•  How can an aeroplane fly?

You’ve probably done it on a hot summer day, resting your arm in the open window of a driving car to feel the cool air outside. When you do this, you will experience the following:

  • If you hold your arm level from elbow to your fingertips into the airflow you will notice it is being pushed backwards.
  • When you bend your fingertips upwards you will feel your arm is being pushed backwards even more, but you will also feel a strong force moving your arm upwards.
  • Conversely, if you make a downwards-pointing angle, you will notice a strong force backwards and a force downwards.

An aeroplane can only fly or travel forwards if it has speed.

If the wing would be a completely flat board and this board would be placed parallel into the airflow, the wing would only have a frictional resistance.

When, like our dangling elbow out of the car window, the board is at an angle to the airflow (the angle of attack) the air flowing past it is deflected downwards, creating a counterforce upwards and backwards called Total Reaction (TR). This TR force can be divided into two forces: a backwards force called Drag (D) and an upwards force called Lift (L).

A plane with completely flat wings would have a lot of drag and this is why, in the early days of aviation, the curved shape of the wing was copied from birds. A bird shape wing has a very low resistance (or drag) and because of its curved design it generates an upwards force. This is exactly what is needed to fly.

In summary: by deflecting the airflow downwards we generate an upwards force called lift. The wing shape itself also generates lift using its curvature. Placing the wing in an airflow will deflect the air up in front of the wing and down at the trailing edge. The air on the top surface of the wing needs to travel a longer distance than the air below the wing which is following a flatter surface. Therefore the air on the upper surface needs to travel faster, covering a larger distance in more or less the same amount of time. In faster moving air the pressure drops. Therefore the faster moving air on top of the wing creates a lower air pressure than there is below the wing. This pressure difference makes the wing want to move upwards, adding to the Lift.

If you increase the angle of attack, the drag will increase. (Remember the stronger force backwards on your arm.) Reducing the angle of attack reduces the drag.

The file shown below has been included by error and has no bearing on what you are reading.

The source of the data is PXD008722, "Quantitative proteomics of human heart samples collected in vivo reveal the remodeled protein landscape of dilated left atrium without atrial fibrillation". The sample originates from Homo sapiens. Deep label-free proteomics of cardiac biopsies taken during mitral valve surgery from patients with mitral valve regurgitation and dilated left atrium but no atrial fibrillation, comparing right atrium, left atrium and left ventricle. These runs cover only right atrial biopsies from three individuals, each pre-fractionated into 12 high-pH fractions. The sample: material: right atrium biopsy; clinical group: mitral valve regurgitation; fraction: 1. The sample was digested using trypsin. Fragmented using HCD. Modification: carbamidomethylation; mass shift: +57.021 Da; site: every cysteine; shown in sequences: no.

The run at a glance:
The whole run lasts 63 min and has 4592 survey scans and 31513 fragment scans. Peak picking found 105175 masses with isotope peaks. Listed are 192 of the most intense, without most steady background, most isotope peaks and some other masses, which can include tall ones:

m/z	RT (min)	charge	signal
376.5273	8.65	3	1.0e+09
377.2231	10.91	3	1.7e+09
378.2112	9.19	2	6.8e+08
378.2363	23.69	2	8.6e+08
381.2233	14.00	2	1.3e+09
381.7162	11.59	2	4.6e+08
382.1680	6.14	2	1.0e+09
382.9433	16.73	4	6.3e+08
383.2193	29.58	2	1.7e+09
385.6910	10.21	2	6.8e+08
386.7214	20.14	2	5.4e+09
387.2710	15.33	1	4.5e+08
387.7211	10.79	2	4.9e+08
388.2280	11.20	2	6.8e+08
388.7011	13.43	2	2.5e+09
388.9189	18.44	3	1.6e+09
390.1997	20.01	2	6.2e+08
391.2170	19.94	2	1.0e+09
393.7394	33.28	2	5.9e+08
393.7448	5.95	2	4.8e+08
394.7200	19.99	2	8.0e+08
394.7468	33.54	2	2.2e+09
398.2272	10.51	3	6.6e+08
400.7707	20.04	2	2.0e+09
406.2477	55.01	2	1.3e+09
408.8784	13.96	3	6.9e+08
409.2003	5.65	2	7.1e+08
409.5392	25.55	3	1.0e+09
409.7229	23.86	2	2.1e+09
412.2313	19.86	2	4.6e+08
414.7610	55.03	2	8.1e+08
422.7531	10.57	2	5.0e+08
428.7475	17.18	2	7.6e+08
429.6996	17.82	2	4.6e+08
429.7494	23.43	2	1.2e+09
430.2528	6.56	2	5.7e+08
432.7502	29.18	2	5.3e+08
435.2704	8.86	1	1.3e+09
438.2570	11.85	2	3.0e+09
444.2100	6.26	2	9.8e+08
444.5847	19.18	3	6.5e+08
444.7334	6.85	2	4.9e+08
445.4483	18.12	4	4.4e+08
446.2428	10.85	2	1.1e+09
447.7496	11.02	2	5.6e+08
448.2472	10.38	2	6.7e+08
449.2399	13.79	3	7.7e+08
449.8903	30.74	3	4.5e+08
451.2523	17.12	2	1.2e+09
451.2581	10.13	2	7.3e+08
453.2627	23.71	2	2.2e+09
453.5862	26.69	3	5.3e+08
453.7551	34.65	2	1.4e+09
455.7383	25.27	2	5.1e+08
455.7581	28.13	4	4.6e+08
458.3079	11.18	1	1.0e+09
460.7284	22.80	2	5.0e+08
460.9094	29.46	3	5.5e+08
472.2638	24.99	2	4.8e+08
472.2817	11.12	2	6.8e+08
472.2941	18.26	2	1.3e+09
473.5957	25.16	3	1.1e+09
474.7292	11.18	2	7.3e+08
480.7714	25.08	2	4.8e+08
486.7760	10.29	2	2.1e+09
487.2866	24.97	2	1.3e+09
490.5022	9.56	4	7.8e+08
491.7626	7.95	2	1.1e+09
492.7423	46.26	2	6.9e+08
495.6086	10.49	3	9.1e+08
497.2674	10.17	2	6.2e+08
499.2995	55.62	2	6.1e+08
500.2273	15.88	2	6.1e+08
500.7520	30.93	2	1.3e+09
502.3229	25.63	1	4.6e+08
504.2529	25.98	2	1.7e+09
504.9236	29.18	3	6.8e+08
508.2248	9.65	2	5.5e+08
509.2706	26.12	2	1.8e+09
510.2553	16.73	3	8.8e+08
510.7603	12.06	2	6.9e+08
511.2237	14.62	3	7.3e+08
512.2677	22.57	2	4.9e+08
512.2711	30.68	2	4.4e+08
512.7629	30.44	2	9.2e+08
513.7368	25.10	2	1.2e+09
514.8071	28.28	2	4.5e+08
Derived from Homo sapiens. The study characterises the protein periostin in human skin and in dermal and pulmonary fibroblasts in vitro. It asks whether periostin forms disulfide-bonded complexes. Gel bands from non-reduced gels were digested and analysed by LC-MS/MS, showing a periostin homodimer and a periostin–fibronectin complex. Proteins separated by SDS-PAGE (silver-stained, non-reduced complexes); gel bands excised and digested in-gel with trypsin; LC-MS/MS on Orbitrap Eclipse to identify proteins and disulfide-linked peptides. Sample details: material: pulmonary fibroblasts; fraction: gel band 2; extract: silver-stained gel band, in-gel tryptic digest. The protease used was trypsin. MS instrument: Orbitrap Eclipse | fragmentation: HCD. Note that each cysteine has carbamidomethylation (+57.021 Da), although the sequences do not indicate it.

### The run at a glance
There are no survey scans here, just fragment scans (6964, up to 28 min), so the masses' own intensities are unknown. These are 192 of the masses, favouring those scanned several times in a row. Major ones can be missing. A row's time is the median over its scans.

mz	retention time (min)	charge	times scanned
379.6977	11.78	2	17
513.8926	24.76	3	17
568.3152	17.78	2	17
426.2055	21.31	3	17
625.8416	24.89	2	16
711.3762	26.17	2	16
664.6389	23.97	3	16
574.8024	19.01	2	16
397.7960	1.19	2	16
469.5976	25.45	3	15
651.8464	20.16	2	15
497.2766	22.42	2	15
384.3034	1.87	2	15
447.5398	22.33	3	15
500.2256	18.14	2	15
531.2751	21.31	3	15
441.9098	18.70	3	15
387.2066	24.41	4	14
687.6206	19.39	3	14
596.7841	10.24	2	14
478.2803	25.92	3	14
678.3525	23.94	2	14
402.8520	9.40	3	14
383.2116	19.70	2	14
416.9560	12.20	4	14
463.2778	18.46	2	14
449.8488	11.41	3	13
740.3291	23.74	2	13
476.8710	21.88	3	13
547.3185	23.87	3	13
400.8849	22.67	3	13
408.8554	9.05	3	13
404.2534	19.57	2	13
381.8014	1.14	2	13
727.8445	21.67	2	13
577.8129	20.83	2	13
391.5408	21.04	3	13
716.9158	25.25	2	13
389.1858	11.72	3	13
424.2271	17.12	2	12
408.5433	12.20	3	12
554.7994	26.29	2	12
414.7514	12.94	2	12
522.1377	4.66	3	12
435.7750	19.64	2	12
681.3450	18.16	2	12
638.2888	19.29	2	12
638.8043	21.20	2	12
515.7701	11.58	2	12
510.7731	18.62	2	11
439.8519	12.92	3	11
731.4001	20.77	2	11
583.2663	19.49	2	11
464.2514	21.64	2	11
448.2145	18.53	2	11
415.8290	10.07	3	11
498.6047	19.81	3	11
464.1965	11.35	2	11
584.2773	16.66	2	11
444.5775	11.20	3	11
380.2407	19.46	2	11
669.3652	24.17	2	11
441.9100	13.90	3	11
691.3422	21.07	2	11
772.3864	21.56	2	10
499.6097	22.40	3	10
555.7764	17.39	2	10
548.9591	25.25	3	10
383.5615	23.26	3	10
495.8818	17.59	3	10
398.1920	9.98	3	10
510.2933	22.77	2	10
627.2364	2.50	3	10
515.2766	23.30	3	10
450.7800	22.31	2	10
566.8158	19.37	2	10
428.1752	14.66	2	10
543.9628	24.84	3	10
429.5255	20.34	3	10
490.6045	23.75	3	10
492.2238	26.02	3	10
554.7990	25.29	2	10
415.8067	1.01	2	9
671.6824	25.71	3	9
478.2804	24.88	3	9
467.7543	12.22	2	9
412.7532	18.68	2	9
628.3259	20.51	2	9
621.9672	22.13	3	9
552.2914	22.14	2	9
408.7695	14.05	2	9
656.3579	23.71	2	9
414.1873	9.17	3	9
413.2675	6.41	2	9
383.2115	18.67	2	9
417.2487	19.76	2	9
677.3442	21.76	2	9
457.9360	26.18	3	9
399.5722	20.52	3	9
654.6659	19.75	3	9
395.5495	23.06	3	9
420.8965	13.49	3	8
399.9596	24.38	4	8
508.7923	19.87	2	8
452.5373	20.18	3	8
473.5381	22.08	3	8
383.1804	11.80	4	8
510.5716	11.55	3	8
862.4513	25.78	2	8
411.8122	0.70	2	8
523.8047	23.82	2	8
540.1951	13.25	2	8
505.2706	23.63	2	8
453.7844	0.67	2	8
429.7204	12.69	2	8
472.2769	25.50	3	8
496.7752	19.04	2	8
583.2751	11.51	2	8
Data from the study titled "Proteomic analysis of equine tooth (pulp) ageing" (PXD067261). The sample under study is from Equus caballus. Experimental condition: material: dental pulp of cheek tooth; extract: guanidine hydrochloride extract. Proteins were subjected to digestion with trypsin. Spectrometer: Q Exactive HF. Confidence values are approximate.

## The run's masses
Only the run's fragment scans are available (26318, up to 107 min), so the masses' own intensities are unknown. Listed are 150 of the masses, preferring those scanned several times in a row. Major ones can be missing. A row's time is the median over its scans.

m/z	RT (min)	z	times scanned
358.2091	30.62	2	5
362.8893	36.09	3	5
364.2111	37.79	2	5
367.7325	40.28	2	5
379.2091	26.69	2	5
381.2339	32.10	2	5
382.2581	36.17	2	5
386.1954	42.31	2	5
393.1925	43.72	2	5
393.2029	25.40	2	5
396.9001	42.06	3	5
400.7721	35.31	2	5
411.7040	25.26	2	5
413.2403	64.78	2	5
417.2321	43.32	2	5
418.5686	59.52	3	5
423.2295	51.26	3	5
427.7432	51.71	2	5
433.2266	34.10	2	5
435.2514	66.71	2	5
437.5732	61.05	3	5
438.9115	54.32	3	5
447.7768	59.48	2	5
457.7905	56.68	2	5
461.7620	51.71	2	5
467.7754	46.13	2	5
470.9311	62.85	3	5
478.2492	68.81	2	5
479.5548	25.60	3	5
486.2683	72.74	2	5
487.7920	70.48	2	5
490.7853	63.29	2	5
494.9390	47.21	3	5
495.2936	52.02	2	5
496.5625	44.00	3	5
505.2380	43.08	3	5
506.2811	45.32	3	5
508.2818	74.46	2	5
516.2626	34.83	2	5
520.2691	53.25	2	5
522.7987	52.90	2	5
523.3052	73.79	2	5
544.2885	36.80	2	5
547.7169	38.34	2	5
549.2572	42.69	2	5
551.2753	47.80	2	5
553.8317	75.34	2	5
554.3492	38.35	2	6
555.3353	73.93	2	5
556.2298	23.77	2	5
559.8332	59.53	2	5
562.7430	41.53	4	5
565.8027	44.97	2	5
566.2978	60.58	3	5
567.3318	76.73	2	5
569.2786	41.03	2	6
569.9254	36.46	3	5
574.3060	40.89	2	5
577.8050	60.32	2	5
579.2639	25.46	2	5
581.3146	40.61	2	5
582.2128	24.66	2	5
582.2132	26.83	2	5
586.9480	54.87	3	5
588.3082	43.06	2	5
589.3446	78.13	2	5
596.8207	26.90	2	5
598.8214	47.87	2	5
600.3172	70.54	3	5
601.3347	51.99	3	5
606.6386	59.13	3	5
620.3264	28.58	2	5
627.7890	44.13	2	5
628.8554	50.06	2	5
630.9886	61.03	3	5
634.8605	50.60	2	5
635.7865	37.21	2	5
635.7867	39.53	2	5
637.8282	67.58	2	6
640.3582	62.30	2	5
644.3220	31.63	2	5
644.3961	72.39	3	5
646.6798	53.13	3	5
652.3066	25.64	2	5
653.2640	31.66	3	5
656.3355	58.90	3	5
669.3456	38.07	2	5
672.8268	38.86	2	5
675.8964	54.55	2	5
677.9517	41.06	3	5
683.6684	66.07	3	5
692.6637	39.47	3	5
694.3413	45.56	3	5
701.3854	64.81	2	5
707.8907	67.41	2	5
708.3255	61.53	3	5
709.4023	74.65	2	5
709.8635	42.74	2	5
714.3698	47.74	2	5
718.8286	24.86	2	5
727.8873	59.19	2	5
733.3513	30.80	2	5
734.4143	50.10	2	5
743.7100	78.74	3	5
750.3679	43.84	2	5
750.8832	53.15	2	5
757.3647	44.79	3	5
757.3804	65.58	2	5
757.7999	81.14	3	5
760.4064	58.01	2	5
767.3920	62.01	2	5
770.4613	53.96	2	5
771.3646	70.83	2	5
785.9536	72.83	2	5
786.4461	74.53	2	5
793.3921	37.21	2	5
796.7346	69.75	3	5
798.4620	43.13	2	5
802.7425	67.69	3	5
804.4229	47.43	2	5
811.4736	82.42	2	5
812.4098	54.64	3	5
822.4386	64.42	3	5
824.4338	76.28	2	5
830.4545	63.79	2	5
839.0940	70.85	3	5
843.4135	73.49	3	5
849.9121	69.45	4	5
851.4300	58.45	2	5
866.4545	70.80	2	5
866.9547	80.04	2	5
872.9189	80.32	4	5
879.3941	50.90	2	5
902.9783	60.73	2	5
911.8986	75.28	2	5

Increasing the angle of attack does not have the same effect on lift and drag.  At low angles of attack the effects of increasing or decreasing the angle of attack are more or less the same for lift and drag. When we increase the angle of attack the Lift will increase.

However, we cannot increase the angle of attack endlessly; at an angle of about 15° the air can no longer follow the surface on top of the wing and it starts to swirl, leaving the wing’s surface. This separation of air from the wing surface causes a strong decrease in lift and an increase in drag. This is called the critical angle of attack.

In summary: while increasing the angle of attack, both the lift and drag increase. But when reaching the critical angle of attack, the lift strongly decreases and the drag increases.



In practice we say that the lift must be the same as the weight of the aircraft. For a better understanding of the theory we should say that TR (Total Reaction) equals Weight (W).

In the above illustration Lift is shown perpendicular to the airflow and Weight is pointing vertically downwards. The Drag is parallel to the airflow. Compared to Weight, TR is the resultant force of Lift and Drag. When flying straight with the wings level, Lift is about the same as TR and in this case you could say that Lift equals Weight.

The amount of Lift depends on the airspeed and the angle of attack. When flying straight and level in a heavy two-seater glider at a normal constant airspeed, your angle of attack will be around 7°. And what happens to your angle of attack if you fly the same two-seater glider solo at the same airspeed? If Weight decreases, the Total Reaction (TR) will decrease, therefore you need less Lift. To fly at the same airspeed with a lower weight, your angle of attack will be smaller to balance Lift and Weight.

Let us suppose you are flying with your instructor in a two-seater glider and you need to reduce your airspeed. What happens to your angle of attack? The higher the airspeed the more Lift will be generated on a wing. So if you lower the airspeed the wing is producing less lift and you need to increase the angle of attack to generate the required amount of Lift to balance the Weight.

The principles of flight are based on basic aerodynamic laws. The same laws apply to a 1931 Slingsby made of pipes, wood and linen as on a modern high-tech glider like the Discus 2 built out of glass and carbon fibres.